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1. The Basics

Tunnel Project Example:

Simplified Gantt Chart:

Page Setup for Linear Schedule:

Linear Schedule:


Primary Types of Activities:

1. Work that moves from Point A to Point B over time

2. Work over a given space for a period of time

3. Work at a single location

4. Deadline or major event

What do the colors mean?

Short Answer:

Whatever you like.

Better Answer:

We usually assign one color to each major type of work (similar to layers in a CADD drawing). This makes it easy to see how your crews and equipment will move through the project over time.

Or, when illustrating a large program with multiple contracts, we often assign one color to each contract. This helps everyone see how all of the contracts work together to complete the program. It also highlights the interfaces (i.e. touch points) that will require coordination to make sure everything goes smoothly.

Color is a good thing. Be creative, and don’t hold back!


Advantages of a Linear Schedule

“Are we OK with three cranes or do we need to add a fourth? I can just look down a specific month on the linear schedule and see right away how many crews or spreads we will have working and at what locations. All on one page. That is convenient compared to long P6 schedules.”

-Brett Zernich, Project Manager at Traylor Bros.

“The linear schedule update is one email that I actually look forward to receiving each month. It provides a concise and useful snapshot of otherwise complex project and program schedules.”

-Rafael Castro, Principal at JCK Underground

“Linear schedules have been essential to communicating inter-project and inter-agency construction relationships.”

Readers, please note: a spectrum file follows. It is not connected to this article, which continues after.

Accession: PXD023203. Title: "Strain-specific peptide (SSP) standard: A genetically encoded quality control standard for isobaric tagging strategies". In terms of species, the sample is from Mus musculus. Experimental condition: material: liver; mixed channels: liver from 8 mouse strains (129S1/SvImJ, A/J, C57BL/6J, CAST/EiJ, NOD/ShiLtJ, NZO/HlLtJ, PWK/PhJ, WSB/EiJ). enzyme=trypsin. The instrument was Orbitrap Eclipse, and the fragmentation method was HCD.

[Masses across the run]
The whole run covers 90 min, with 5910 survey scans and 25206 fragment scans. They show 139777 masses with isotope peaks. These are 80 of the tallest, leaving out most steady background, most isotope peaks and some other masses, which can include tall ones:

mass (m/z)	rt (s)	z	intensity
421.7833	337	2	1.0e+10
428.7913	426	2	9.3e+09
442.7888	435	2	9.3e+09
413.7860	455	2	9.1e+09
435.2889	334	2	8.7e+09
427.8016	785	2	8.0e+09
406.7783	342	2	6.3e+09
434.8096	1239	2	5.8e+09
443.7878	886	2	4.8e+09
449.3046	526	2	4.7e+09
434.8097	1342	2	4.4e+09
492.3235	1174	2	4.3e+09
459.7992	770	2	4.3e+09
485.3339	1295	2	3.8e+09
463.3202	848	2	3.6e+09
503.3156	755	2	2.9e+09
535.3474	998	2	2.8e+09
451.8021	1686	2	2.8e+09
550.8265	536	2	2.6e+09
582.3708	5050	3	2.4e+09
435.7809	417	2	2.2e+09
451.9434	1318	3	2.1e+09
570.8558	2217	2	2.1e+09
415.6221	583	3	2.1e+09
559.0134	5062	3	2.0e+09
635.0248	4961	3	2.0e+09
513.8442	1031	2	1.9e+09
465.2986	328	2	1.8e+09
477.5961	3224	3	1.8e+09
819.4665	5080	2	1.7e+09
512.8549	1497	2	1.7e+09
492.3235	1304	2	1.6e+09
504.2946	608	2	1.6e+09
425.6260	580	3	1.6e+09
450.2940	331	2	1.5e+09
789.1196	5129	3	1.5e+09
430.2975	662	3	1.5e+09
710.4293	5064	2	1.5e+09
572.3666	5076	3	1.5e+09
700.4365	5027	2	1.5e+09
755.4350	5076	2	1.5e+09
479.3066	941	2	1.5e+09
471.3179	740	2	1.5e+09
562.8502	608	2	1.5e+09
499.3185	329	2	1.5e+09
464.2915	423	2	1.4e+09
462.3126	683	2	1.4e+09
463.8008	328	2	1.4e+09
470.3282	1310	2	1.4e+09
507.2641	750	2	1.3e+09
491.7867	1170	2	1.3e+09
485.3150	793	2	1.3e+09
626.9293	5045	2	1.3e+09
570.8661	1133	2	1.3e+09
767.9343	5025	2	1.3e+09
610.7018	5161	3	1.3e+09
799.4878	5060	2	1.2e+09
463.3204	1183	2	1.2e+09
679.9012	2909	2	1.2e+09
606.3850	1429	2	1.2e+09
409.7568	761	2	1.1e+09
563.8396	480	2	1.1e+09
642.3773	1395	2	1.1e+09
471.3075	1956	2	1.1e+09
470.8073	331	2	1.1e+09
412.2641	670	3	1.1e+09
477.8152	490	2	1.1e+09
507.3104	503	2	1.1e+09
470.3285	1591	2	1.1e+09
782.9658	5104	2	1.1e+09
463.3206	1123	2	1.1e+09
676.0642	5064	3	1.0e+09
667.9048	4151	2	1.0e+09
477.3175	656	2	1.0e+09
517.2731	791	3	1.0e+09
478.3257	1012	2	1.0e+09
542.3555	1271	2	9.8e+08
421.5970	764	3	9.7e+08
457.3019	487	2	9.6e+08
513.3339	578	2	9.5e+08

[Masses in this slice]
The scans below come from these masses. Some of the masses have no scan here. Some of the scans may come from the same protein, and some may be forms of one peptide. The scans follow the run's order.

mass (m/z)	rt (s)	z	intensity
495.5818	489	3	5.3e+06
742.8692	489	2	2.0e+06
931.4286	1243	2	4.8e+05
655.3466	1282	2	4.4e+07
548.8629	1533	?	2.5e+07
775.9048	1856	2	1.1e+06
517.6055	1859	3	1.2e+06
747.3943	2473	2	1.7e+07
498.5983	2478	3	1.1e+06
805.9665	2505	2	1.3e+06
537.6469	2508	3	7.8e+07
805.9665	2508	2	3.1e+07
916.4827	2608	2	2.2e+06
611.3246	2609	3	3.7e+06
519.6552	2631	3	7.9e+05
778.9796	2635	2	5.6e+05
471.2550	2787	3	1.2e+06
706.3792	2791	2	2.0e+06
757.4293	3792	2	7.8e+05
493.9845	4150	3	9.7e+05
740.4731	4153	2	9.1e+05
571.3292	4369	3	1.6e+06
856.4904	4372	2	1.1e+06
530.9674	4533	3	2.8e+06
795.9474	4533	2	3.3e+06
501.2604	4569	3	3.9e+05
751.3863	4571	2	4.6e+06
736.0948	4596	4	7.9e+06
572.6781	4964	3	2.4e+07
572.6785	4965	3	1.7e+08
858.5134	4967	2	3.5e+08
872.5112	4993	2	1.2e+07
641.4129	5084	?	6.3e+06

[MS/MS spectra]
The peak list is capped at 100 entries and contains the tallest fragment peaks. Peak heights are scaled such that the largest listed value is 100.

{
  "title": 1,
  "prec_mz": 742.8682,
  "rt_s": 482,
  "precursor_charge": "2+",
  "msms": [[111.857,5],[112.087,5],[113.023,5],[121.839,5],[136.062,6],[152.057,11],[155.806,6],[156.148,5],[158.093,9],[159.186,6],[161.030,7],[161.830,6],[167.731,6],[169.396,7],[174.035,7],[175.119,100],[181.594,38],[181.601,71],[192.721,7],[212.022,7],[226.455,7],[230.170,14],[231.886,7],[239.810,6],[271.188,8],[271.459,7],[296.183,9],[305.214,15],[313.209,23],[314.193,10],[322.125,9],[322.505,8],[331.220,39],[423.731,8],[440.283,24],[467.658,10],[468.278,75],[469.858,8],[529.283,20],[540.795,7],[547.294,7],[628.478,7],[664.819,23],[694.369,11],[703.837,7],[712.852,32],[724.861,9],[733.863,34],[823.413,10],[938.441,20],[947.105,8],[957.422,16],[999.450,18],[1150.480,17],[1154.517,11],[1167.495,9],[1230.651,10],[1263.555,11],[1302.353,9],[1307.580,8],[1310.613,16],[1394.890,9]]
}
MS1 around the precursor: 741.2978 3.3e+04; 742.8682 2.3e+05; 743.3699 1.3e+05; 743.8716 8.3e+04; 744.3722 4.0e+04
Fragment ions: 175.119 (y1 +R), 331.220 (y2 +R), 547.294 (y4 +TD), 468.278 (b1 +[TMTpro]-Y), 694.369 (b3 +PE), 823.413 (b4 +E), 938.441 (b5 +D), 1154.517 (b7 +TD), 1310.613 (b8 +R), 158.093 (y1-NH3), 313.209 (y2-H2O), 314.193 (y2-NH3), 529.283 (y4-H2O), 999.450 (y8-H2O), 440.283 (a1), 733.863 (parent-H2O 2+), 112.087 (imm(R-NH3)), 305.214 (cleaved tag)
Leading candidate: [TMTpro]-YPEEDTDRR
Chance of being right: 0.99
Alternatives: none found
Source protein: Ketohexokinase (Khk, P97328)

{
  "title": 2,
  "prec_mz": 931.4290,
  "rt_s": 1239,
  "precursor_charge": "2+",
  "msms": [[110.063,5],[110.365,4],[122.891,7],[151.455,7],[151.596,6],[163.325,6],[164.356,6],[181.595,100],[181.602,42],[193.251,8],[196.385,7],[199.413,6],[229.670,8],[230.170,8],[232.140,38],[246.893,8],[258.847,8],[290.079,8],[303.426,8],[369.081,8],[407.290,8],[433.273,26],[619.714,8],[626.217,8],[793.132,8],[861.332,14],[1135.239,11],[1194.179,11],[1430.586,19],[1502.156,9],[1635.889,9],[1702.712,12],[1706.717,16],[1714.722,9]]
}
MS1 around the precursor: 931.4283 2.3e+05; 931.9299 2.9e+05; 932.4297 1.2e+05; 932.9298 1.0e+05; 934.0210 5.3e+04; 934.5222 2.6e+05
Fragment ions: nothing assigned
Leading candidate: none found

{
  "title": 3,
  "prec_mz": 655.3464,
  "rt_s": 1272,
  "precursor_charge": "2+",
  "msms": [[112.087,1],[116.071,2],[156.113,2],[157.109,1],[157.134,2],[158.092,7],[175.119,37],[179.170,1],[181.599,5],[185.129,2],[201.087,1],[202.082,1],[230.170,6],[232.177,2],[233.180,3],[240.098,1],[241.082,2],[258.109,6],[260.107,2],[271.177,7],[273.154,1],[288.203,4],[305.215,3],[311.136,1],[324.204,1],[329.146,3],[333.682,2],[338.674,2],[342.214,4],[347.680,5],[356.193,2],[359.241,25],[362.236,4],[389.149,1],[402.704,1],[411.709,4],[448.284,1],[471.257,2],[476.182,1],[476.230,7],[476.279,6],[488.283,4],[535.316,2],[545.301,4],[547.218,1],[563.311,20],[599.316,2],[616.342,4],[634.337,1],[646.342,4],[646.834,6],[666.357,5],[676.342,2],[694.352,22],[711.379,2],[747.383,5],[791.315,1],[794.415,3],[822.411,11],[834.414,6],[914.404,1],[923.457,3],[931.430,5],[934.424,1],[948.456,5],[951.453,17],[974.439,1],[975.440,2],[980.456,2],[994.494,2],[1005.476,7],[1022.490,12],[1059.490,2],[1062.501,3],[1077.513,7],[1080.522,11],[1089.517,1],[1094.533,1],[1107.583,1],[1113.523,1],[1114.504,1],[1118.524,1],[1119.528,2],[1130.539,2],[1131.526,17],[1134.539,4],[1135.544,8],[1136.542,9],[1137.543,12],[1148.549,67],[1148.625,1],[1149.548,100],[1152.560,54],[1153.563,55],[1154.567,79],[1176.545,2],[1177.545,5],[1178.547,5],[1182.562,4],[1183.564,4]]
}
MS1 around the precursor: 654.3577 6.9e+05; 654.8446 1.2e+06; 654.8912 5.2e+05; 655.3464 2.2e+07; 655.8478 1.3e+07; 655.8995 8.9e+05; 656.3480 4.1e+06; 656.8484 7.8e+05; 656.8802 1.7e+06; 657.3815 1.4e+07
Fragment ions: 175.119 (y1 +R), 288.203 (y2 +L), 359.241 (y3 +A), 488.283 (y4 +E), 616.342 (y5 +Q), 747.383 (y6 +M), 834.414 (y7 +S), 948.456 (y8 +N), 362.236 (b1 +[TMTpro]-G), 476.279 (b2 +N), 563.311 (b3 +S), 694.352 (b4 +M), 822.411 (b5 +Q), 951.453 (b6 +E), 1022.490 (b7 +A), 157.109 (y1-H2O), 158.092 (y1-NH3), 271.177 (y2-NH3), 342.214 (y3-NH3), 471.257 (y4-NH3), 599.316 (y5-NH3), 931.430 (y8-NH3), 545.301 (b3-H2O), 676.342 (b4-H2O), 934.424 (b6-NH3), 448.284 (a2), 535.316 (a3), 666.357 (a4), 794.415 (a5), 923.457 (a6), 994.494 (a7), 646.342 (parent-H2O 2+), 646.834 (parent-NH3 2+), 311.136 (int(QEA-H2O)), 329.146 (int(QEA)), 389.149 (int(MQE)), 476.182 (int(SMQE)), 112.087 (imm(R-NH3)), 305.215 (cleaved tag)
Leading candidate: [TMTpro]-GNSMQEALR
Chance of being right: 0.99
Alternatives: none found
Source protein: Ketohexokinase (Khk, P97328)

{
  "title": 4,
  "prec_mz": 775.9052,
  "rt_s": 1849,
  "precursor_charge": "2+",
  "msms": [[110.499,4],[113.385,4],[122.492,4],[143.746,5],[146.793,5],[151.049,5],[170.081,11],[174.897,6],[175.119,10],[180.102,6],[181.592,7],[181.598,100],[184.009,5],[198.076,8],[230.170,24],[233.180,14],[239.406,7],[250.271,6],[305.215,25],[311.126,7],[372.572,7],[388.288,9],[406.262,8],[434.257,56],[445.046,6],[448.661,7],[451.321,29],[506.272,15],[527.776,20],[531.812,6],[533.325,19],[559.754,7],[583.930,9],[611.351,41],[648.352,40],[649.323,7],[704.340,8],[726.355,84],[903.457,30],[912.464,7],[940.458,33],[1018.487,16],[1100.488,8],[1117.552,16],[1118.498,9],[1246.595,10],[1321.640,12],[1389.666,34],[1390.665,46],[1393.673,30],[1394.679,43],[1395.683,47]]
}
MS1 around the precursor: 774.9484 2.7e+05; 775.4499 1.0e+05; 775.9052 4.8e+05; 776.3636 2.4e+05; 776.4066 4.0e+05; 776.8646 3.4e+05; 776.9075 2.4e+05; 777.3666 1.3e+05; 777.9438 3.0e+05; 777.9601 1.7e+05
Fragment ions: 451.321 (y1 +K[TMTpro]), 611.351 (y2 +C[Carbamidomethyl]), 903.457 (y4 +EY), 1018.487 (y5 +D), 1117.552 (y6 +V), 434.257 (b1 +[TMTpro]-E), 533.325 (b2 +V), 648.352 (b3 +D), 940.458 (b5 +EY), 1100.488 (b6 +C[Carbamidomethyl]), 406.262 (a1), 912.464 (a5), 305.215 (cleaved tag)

-Brian Smith, Program Controls Manager at Mott MacDonald

Alternate Page Setup: Time on Vertical Axis

Linear Schedule: Time on Vertical Axis

Same Terminology

Time from Left to Right

Time from Left To Right diagram
  • Easiest to read for general audiences (the way we normally read schedules)
  • Expanded timescale accommodates more-detailed schedule activities and labels
  • Differences in linear production rates are more obvious

Time on Vertical Axis

Time-Chainage diagram

Also called a Time-Chainage Diagram

  • Keeps the drawing horizontal (the way we normally read plan & profile drawings)
  • Can illustrate the sequence in the same direction that the work is constructed (i.e. top-down or bottom-up)

Which format to choose? Here’s our $0.02:

People that have never seen a linear schedule before usually find it easiest to read time from left to right. When meeting with executives, third party stakeholders or the Mayor, you need to bring them up to speed quick. So we plot time from left to right whenever possible.

However, certain industries and regions have been plotting time on the vertical axis for decades. In that case, stick with the format that your target audience wants to see.

(Either way, your linear schedule is sure to communicate your plan far better than that stack of Gantt charts ever could.)